Conferences for Enterprise Architects

Brenda Michelson asked the blogosphere, “What does a ‘would & could attend’ IT conference look like?” In her post, she suggested some items that are ones that are required for establishing initial interest (i.e. things that make us say, “I would like to attend that), including credible speakers, compelling topics, peer interaction, immersive experience, participatory programs, etc. She then called out some constraints that come into play when answering whether or not we could attend. Those constraints include cost, proximity, dates, etc. The premise is that the finding the right intersection of attributes creates the “would & could attend.”

First, let me describe why I attend conferences. I don’t normally use conferences to learn about new areas. Instead, I go to conferences to extend my knowledge in an areas. Sometimes it may be an effort to go from “100-level” knowledge to “200-level” and sometimes it may be in areas where I know a lot, and I’m just hoping to find some nugget through sharing experiences. Given that, the conference sessions that interest me the most are almost always ones that involve a panel of practitioners. By practitioners, I mean corporate IT employees and not consultants, analysts, or vendors. This doesn’t mean that I don’t think that consultants, analysts, and vendors have anything good to contribute, it just means that their presentations have less potential value for me. While any speaker should view the effort as a marketing opportuntity, it obviously has more of an impact on the bottom line for consultants, analysts, and vendors. A practitioner must understand that their speaking does have an impact on recruiting efforts for their employer, however, it’s typically not a primary concern and unlikely that anyone is tracking the number of recruiting leads that came out of the speaking engagement. The practitioner is there to share best practices and hopefully engage in conversations with peers about their efforts in the same space. Unfortunately, these are frequently few and far between.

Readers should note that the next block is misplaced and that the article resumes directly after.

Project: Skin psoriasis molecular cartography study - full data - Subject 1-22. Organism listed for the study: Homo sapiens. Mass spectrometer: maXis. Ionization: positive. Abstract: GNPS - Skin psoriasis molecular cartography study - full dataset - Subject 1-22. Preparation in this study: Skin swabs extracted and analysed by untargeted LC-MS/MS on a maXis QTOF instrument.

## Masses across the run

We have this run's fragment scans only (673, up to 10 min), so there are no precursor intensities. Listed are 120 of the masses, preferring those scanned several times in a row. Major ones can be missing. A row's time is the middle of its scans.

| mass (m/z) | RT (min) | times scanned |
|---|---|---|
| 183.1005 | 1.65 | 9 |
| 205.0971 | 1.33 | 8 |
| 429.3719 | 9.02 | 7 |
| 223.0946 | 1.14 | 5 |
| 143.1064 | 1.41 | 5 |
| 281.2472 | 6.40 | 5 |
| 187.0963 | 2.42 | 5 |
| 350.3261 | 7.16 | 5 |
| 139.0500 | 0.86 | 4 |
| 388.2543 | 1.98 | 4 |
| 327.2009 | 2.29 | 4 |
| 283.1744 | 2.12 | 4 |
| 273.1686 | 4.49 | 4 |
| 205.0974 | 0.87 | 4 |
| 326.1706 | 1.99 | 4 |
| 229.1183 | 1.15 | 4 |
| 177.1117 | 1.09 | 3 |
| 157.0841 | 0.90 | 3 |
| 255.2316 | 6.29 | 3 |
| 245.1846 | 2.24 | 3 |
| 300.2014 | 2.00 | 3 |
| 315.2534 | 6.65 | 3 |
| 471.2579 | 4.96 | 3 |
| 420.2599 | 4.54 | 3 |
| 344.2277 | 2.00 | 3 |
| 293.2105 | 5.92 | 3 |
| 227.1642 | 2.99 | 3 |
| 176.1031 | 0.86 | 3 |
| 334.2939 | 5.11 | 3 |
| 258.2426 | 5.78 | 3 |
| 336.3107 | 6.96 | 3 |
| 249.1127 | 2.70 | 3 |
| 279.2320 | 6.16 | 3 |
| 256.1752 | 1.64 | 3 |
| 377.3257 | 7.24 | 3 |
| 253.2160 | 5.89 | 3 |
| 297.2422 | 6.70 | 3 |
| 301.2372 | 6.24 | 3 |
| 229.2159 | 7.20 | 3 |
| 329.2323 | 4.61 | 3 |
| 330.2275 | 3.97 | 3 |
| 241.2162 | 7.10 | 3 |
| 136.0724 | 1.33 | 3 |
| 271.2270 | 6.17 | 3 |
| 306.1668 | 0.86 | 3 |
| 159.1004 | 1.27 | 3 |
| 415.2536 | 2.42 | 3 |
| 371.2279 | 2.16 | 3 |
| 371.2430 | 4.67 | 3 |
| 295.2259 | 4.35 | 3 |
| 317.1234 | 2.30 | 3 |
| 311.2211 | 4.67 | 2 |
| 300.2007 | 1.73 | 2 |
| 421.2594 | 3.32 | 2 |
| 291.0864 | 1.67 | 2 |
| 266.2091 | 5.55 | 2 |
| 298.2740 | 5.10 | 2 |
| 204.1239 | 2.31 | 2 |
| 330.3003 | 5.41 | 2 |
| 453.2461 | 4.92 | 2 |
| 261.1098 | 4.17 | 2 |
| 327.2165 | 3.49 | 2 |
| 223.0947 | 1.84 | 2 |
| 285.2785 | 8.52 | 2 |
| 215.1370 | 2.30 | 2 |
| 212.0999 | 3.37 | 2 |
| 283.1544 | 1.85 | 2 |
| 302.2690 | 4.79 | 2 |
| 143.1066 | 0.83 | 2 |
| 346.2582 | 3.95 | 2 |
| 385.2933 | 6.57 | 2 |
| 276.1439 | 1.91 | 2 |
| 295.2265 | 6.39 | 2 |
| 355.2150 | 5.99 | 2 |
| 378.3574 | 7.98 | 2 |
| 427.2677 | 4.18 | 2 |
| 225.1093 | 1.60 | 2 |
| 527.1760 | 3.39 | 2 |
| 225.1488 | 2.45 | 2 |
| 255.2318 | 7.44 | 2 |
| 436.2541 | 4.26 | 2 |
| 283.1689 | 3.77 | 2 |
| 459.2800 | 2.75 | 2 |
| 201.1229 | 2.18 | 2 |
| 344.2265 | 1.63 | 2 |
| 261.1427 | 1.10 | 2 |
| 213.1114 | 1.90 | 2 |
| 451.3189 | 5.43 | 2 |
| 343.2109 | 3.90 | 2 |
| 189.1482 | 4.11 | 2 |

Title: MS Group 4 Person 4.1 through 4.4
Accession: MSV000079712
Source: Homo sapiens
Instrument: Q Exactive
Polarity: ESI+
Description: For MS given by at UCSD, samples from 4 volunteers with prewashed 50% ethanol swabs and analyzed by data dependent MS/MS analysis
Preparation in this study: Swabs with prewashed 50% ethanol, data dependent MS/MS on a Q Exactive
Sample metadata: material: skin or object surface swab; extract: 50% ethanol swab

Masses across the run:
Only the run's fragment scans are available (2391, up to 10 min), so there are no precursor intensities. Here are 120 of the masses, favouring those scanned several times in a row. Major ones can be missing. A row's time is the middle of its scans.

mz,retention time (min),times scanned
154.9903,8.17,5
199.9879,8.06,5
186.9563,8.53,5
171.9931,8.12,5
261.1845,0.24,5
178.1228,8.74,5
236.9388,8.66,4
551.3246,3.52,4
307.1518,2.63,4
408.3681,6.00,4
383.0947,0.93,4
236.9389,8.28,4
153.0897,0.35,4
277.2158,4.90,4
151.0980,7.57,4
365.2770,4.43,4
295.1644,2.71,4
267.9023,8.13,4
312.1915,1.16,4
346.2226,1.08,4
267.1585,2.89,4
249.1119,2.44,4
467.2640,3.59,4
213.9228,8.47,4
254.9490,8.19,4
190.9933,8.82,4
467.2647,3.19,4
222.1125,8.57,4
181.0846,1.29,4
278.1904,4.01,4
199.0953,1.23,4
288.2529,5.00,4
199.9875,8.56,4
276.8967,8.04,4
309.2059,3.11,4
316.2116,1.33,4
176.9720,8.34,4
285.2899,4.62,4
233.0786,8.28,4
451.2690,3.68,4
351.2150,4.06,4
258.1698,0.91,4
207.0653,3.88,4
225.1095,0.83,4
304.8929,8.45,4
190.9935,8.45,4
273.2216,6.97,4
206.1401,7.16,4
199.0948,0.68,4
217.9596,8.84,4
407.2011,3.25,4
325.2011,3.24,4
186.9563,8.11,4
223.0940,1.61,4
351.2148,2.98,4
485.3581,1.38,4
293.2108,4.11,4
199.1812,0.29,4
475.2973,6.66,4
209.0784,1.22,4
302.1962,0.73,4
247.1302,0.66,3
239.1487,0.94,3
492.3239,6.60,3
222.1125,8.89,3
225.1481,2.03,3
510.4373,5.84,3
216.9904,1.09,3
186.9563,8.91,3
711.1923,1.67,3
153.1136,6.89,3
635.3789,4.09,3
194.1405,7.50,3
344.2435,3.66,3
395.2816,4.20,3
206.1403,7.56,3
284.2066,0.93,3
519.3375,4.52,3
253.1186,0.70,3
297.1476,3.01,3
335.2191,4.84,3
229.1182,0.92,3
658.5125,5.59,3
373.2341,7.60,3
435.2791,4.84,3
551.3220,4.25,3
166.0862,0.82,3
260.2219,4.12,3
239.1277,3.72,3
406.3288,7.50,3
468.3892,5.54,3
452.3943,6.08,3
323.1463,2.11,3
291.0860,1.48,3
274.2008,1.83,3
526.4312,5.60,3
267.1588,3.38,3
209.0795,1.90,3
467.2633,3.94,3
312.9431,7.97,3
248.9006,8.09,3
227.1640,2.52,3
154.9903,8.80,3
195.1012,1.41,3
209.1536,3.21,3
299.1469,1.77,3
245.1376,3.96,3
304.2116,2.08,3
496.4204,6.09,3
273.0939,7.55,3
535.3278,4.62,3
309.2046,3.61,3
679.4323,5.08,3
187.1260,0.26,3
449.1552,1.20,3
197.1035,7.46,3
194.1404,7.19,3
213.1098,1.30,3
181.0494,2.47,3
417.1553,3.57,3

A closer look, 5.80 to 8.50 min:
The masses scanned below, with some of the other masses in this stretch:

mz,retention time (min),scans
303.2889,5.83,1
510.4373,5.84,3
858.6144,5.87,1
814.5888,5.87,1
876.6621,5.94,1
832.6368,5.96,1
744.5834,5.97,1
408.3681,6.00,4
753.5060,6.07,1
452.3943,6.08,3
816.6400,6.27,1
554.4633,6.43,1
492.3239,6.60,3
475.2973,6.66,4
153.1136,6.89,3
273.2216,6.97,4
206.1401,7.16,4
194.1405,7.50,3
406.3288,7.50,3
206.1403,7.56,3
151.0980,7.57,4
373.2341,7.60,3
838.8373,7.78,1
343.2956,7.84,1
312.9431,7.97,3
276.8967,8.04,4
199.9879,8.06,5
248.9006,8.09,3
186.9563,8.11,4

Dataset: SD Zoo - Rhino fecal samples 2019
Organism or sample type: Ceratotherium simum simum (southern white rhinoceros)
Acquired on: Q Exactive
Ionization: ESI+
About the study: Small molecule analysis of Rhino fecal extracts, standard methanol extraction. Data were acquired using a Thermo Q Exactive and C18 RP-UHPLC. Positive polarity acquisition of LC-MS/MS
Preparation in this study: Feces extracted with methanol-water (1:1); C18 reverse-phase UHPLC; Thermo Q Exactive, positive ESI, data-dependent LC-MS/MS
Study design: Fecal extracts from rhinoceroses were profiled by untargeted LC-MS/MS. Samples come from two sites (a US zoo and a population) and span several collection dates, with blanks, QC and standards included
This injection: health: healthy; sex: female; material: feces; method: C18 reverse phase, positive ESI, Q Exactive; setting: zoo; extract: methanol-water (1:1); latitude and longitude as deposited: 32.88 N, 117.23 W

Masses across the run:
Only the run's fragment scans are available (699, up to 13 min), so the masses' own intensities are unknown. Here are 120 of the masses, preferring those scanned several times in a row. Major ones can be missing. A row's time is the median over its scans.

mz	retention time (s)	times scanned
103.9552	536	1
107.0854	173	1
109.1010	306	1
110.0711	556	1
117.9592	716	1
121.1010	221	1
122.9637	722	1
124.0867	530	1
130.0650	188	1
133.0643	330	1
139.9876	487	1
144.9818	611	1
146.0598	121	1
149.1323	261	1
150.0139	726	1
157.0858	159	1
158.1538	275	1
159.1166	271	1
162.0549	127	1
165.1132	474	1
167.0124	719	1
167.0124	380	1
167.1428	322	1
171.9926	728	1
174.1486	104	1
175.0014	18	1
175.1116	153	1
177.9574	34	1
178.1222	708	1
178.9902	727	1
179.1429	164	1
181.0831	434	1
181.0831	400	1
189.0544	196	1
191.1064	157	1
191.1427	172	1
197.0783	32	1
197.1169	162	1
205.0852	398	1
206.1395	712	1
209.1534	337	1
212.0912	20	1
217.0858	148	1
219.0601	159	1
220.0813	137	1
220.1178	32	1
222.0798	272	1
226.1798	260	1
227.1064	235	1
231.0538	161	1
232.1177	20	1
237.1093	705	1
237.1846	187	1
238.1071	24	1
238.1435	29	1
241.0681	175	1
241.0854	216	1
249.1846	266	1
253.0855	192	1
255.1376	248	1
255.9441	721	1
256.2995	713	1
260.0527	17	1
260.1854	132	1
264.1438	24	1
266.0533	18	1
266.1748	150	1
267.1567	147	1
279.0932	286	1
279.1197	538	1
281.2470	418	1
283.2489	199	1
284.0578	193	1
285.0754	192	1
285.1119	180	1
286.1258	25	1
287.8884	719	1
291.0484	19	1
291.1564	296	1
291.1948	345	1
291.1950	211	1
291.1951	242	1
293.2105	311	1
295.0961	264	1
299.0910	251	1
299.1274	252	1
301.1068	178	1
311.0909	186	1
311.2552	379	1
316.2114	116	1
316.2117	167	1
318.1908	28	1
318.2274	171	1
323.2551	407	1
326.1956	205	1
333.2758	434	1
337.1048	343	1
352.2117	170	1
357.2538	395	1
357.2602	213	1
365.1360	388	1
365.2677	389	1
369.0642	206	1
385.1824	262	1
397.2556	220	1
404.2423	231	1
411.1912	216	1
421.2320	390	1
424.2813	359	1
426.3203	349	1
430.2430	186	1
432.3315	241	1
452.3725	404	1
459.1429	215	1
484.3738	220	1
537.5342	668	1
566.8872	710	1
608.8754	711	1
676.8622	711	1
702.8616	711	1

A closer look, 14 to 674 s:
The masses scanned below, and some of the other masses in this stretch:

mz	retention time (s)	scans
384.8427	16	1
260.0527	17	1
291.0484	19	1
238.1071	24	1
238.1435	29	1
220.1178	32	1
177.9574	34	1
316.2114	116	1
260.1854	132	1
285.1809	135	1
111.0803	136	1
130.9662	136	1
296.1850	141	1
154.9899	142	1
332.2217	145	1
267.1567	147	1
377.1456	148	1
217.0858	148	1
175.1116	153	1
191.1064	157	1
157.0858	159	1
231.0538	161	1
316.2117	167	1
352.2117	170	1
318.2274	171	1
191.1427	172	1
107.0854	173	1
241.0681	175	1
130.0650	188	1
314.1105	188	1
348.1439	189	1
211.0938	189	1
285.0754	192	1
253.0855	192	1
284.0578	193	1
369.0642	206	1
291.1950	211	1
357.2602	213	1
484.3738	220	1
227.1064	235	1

Other factors that come into play on the “would” portion are the agenda. I’ve never attended an “un-conference,” and I think this would be a bit more difficult to pull off in the EA space than it would be in the general development space. I’m not against the concept, but I think you need to have a very strong base of people committed to ensuring that conversations on interesting topics will happen. My experience with items in the middle, like birds-of-a-feather sessions are similar. Unless there’s someone in the discussion committed to keeping the conversation going, the sessions are duds. At the same time, there’s a risk that such a person becomes the sole presenter. A facilitator that ensures discussion, rather than presentation, happens is critical. I’d err on the side of having defined topics, pre-planned questions, but then structuring the sessions in a way to allow lots of time for interaction. Here, the moderator/facilitator is key. If the audience isn’t willing to participate, the facilitator must fill the time with relevant questions. This is a big risk, because for every 1 person I find that is willing to share experiences, there are probably 10 or 20 who are only interested in receiving, whether due to their own personality, level of knowledge, restrictive information sharing policies of their employer, or one of many other reasons.

The other challenge with all of this is that someone needs to pay for all of this. Practitioners don’t have a marketing budget to fund IT conferences like a vendor, consultant, or analyst firm might. As a result, I think you’re more likely to find these type of conversations through local user groups, however, the issue I have with those is that they always occur during evenings, time which I spend with my family. I’d rather be doing this during my work hours, as these conferences are work-related. Addditionally, unless you work in a very big city, there may not be enough participants to sustain the discussion. I live and work in the St. Louis metro area, and there are still many large organizations here that don’t have an EA practice, so sustaining something at a local level would be difficult. Therefore, I’m willing to sacrifice some portion of the conference time to allow vendor, analyst, or consultant presentations that would offset the costs to me. That being said, I’d like to see at least 50% of the sessions be from practitioners, and I’d be willing to give up frills (meals, conference schwag, evening entertainment, etc.) to keep that balance.

As for other factors, location, dates, costs, etc. all of them have been less of a decision factor for me. Obviously, in today’s economy, the cheaper the better, and it’s always nice when I can consider bringing my family with me and let them be entertained by the area while I go learn things, but it usually all comes down to whether or not I’m going to learn something and have some facilitated interaction with my peers. By the way, I also think that so-called “networking sessions” where they group people at a meal according to their industry vertical or some other attribute don’t cut it. While, you may have a good conversation about the weather at the conference site or current events, and may meet some nice people, they’re unlikely to result in information sharing relevant to the conference topic unless someone steps in as a facilitator.

Note: I just read James McGovern’s response to Brenda’s post, and I like his idea of a “Hot Seat” question. I would have no problem being asked questions without knowing the questions in advance, with the appropriate restrictions on discussing intellectual property and keeping questions on the topic at hand.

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